Fifty Shades star Jamie Dornan the latest Northern Ireland native to gets subtitle treatment on TV
Holywood actor Jamie Dornan has become the latest Northern Ireland native to be subtitled on TV.
Entertainment broadcaster E News did not think viewers would be able to make out what The Fall and Fifty Shades of Grey star was saying, so used subtitles over an interview with him.
The Co Down man is the latest casualty.
The BBC was accused of being 'anti-Irish' last year when Castledawson blacksmith Barney Devlin - the inspiration for Seamus Heaney's poem, The Forge - was subtitled on the Countryfile rural affairs programme, and pop singer Nadine Coyle from Londonderry has previously been deemed to have an accent too strong for audiences outside Ireland to understand, her voice regularly accompanied by subtitles in America.
E News viewers took to Twitter to share their thoughts.
One woman said: "Embarrassed for ENews that they used subtitles for Jamie Dornan piece... Come on, our accent isn't that bad?! #50Shades"
Belfast PR account director, Fiona Brown, was among the TV viewers stunned by what they were seeing when Jamie appeared on screen.
"I think the subtitles were a bit unnecessary, especially in this day and age when you think of the number of high-profile people from Northern Ireland, like Liam Neeson and Rory McIlroy, who have been hugely successful around the world," she said.
Linguistics expert Dr Catrin Rhys, an Ulster University lecturer in language and social interaction, says the question of whether subtitling is required should boil down to intelligibility - how easy it is for the audience to identify the words that a speaker is using, from the speech signal.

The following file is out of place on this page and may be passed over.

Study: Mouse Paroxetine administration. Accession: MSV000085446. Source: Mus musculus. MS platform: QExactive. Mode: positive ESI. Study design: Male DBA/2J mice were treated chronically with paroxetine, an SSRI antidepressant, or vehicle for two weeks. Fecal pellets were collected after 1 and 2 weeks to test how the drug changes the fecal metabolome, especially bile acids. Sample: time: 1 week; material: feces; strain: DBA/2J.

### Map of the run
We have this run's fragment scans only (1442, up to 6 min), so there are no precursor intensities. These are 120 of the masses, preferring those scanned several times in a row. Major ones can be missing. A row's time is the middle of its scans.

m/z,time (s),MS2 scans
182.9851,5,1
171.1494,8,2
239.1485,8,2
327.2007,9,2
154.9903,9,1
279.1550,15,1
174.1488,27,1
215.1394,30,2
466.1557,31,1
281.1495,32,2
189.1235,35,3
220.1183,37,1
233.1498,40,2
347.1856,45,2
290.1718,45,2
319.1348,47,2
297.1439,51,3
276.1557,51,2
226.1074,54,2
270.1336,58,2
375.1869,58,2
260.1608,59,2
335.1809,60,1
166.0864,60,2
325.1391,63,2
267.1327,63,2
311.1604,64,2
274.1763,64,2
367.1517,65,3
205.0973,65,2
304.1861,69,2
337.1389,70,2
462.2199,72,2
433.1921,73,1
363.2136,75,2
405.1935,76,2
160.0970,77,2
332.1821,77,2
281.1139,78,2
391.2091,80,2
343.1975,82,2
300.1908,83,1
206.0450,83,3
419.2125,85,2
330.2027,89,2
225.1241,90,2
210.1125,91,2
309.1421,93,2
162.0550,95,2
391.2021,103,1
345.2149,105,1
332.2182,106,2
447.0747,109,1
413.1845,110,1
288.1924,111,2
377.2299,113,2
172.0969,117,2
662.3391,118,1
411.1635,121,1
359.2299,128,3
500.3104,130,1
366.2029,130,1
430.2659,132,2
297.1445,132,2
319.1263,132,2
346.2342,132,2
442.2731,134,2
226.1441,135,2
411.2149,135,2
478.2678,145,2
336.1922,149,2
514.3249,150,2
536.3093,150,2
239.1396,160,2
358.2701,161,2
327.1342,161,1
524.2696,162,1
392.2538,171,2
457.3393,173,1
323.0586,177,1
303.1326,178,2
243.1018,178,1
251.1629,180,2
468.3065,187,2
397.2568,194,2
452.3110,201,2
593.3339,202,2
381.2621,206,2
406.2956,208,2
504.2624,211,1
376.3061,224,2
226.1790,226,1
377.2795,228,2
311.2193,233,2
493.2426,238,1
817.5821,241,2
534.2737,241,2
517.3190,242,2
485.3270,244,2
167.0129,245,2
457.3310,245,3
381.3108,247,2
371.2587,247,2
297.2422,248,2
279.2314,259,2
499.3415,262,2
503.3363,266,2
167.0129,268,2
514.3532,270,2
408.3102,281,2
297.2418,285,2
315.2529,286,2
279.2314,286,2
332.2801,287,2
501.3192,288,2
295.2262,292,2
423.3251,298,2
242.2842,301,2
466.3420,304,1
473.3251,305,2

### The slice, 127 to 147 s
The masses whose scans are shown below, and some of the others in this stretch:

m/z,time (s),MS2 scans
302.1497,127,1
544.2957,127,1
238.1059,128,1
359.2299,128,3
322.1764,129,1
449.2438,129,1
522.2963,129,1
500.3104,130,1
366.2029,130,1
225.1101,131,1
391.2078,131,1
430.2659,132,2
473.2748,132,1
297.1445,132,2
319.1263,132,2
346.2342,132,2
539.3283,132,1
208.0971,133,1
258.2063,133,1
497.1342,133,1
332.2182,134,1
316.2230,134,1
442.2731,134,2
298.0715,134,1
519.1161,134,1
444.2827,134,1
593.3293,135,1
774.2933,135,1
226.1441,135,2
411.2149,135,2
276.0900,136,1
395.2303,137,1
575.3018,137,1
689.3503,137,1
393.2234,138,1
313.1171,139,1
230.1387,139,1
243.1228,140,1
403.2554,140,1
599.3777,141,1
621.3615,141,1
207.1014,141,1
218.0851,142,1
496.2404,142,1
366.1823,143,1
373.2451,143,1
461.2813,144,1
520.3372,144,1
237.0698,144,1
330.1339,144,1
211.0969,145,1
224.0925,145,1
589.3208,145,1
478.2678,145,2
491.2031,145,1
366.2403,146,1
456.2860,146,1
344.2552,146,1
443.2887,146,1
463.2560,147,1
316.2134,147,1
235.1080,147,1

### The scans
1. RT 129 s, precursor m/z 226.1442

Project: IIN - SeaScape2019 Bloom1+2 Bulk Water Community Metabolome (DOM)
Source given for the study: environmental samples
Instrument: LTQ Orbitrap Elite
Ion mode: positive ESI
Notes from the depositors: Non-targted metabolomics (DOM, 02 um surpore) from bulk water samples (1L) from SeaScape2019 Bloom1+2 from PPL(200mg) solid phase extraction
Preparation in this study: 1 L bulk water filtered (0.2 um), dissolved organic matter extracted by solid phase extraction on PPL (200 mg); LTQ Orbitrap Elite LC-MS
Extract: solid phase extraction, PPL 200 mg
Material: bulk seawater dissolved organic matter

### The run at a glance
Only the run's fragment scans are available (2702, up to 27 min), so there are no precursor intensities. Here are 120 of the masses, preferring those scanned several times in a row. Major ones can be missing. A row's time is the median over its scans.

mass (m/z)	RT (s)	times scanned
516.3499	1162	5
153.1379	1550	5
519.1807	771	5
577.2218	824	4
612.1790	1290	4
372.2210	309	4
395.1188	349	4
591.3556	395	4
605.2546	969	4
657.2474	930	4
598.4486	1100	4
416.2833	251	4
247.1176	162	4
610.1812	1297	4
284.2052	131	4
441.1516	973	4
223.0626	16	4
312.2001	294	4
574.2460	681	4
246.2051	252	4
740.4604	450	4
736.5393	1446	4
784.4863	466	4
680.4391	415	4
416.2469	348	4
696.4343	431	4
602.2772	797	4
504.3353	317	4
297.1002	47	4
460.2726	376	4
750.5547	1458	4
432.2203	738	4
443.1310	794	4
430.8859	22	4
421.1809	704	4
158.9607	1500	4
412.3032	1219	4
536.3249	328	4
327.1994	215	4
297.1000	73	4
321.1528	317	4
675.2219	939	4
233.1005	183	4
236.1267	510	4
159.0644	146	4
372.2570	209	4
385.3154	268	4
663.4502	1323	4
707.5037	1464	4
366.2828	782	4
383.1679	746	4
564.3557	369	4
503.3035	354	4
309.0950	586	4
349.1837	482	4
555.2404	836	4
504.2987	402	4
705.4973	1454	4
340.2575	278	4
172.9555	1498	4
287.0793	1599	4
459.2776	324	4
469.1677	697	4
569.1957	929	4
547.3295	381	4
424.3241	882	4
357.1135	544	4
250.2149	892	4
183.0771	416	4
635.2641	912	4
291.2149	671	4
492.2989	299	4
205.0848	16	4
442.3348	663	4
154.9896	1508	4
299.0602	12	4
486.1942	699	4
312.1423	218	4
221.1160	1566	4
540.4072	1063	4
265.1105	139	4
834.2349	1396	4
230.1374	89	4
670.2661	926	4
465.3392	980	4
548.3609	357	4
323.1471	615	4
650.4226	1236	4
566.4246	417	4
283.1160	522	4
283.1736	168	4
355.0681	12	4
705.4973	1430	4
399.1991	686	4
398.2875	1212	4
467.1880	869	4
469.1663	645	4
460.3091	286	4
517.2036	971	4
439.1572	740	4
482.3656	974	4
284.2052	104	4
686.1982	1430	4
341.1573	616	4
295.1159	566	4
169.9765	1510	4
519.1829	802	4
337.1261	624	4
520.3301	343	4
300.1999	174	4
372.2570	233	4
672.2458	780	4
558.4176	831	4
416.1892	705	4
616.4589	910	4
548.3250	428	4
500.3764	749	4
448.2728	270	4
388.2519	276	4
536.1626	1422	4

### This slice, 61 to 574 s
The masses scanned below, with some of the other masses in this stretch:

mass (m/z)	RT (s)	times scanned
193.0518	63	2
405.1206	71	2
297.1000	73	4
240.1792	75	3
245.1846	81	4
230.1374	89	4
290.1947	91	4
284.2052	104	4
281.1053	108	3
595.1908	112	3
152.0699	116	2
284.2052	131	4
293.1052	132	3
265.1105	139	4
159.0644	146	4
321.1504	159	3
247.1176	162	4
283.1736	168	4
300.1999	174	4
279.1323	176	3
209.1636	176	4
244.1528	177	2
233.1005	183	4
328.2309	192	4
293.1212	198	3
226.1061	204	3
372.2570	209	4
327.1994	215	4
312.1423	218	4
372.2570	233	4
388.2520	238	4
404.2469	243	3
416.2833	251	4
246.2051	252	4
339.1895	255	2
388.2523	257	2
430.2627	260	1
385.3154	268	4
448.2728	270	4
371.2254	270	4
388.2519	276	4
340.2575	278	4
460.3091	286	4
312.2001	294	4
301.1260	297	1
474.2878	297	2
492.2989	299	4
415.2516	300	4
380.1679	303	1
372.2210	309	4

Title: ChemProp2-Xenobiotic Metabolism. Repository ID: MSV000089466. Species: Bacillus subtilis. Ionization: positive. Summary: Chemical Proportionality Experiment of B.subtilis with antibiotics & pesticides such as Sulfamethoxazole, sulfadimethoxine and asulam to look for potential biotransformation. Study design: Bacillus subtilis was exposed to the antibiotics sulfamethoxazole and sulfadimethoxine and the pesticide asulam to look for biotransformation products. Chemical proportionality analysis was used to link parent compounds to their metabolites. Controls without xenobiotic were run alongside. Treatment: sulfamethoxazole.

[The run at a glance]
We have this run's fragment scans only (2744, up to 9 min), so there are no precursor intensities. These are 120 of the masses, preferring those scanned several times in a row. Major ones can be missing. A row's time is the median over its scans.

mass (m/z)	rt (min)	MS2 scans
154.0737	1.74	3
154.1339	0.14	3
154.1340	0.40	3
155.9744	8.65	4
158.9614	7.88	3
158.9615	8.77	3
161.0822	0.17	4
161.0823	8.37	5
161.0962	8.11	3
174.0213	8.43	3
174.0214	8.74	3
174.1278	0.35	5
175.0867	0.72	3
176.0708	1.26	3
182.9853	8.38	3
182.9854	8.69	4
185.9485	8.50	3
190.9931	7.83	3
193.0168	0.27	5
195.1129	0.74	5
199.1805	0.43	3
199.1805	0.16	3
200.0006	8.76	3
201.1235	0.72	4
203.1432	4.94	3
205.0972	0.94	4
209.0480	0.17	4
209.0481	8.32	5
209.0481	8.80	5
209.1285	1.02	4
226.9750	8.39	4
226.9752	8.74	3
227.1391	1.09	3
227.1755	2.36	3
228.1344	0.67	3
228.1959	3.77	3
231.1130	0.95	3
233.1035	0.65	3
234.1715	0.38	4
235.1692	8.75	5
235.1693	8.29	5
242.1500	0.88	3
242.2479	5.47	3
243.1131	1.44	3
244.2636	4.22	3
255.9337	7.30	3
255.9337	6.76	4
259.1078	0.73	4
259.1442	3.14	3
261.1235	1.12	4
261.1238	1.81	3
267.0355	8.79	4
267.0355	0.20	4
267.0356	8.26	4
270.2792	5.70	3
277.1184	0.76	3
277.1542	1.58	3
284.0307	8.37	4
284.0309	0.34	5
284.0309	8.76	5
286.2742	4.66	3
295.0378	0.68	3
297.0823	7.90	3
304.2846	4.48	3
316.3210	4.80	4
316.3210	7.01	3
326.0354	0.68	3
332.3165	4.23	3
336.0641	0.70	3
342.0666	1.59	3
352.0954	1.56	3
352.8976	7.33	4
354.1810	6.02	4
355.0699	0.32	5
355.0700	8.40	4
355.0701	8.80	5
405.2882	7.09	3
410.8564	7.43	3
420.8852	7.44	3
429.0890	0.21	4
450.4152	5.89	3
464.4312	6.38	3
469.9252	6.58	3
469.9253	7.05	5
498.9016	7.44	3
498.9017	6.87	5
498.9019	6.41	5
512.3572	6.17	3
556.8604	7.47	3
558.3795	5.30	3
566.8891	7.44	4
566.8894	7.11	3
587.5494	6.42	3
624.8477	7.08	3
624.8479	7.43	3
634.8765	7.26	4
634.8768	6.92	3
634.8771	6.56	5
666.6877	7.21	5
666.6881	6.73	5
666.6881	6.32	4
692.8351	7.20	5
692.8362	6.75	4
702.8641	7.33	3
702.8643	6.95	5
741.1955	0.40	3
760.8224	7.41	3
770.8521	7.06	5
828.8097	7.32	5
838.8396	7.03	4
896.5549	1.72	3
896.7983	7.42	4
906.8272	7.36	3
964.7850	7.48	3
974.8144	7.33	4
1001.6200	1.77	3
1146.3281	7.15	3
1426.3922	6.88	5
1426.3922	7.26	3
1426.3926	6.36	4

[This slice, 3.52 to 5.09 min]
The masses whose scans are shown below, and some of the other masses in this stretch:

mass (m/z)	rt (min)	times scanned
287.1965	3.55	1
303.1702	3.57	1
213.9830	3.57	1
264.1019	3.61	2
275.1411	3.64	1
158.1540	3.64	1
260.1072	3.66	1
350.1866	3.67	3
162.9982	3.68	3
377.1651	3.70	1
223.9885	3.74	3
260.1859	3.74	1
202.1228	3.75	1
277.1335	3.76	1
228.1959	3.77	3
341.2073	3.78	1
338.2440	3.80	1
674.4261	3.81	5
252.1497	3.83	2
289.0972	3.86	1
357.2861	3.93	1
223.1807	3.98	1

"However, intelligibility is not easy to measure," she added.
"The key factors that are known to affect how easy it is to understand another speaker's accent are: 1) familiarity with the accent, 2) degree of difference from home accent, and 3) attitude towards the accent.
"In other words, it is very clear from the literature on intelligibility that there is both a perceptual component to intelligibility and an ideological component.
"If we are considering the subtitling of Northern Irish accents for a non-Northern Irish audience, we therefore have to consider: a) degree of familiarity for the audience and b) degree of difference from home accents for the audience before assuming that the subtitling is ideological."
Dr Rhys says measuring degrees of difference between accents "turns out to be a fairly thorny issue".
A spokesperson for E could not be contacted at the time of publication regarding their decision to subtitle Dornan.
Co Down actor Jamie Dornan is the latest person from Northern Ireland to be subtitled on TV.
Last year, when Castledawson blacksmith Barney Devlin was subtitled on BBC programme Countryfile, unionist and nationalist politicians said it was unnecessary and offensive.
Former Girls Aloud singer, Nadine Coyle, from Derry, has also been subtitled.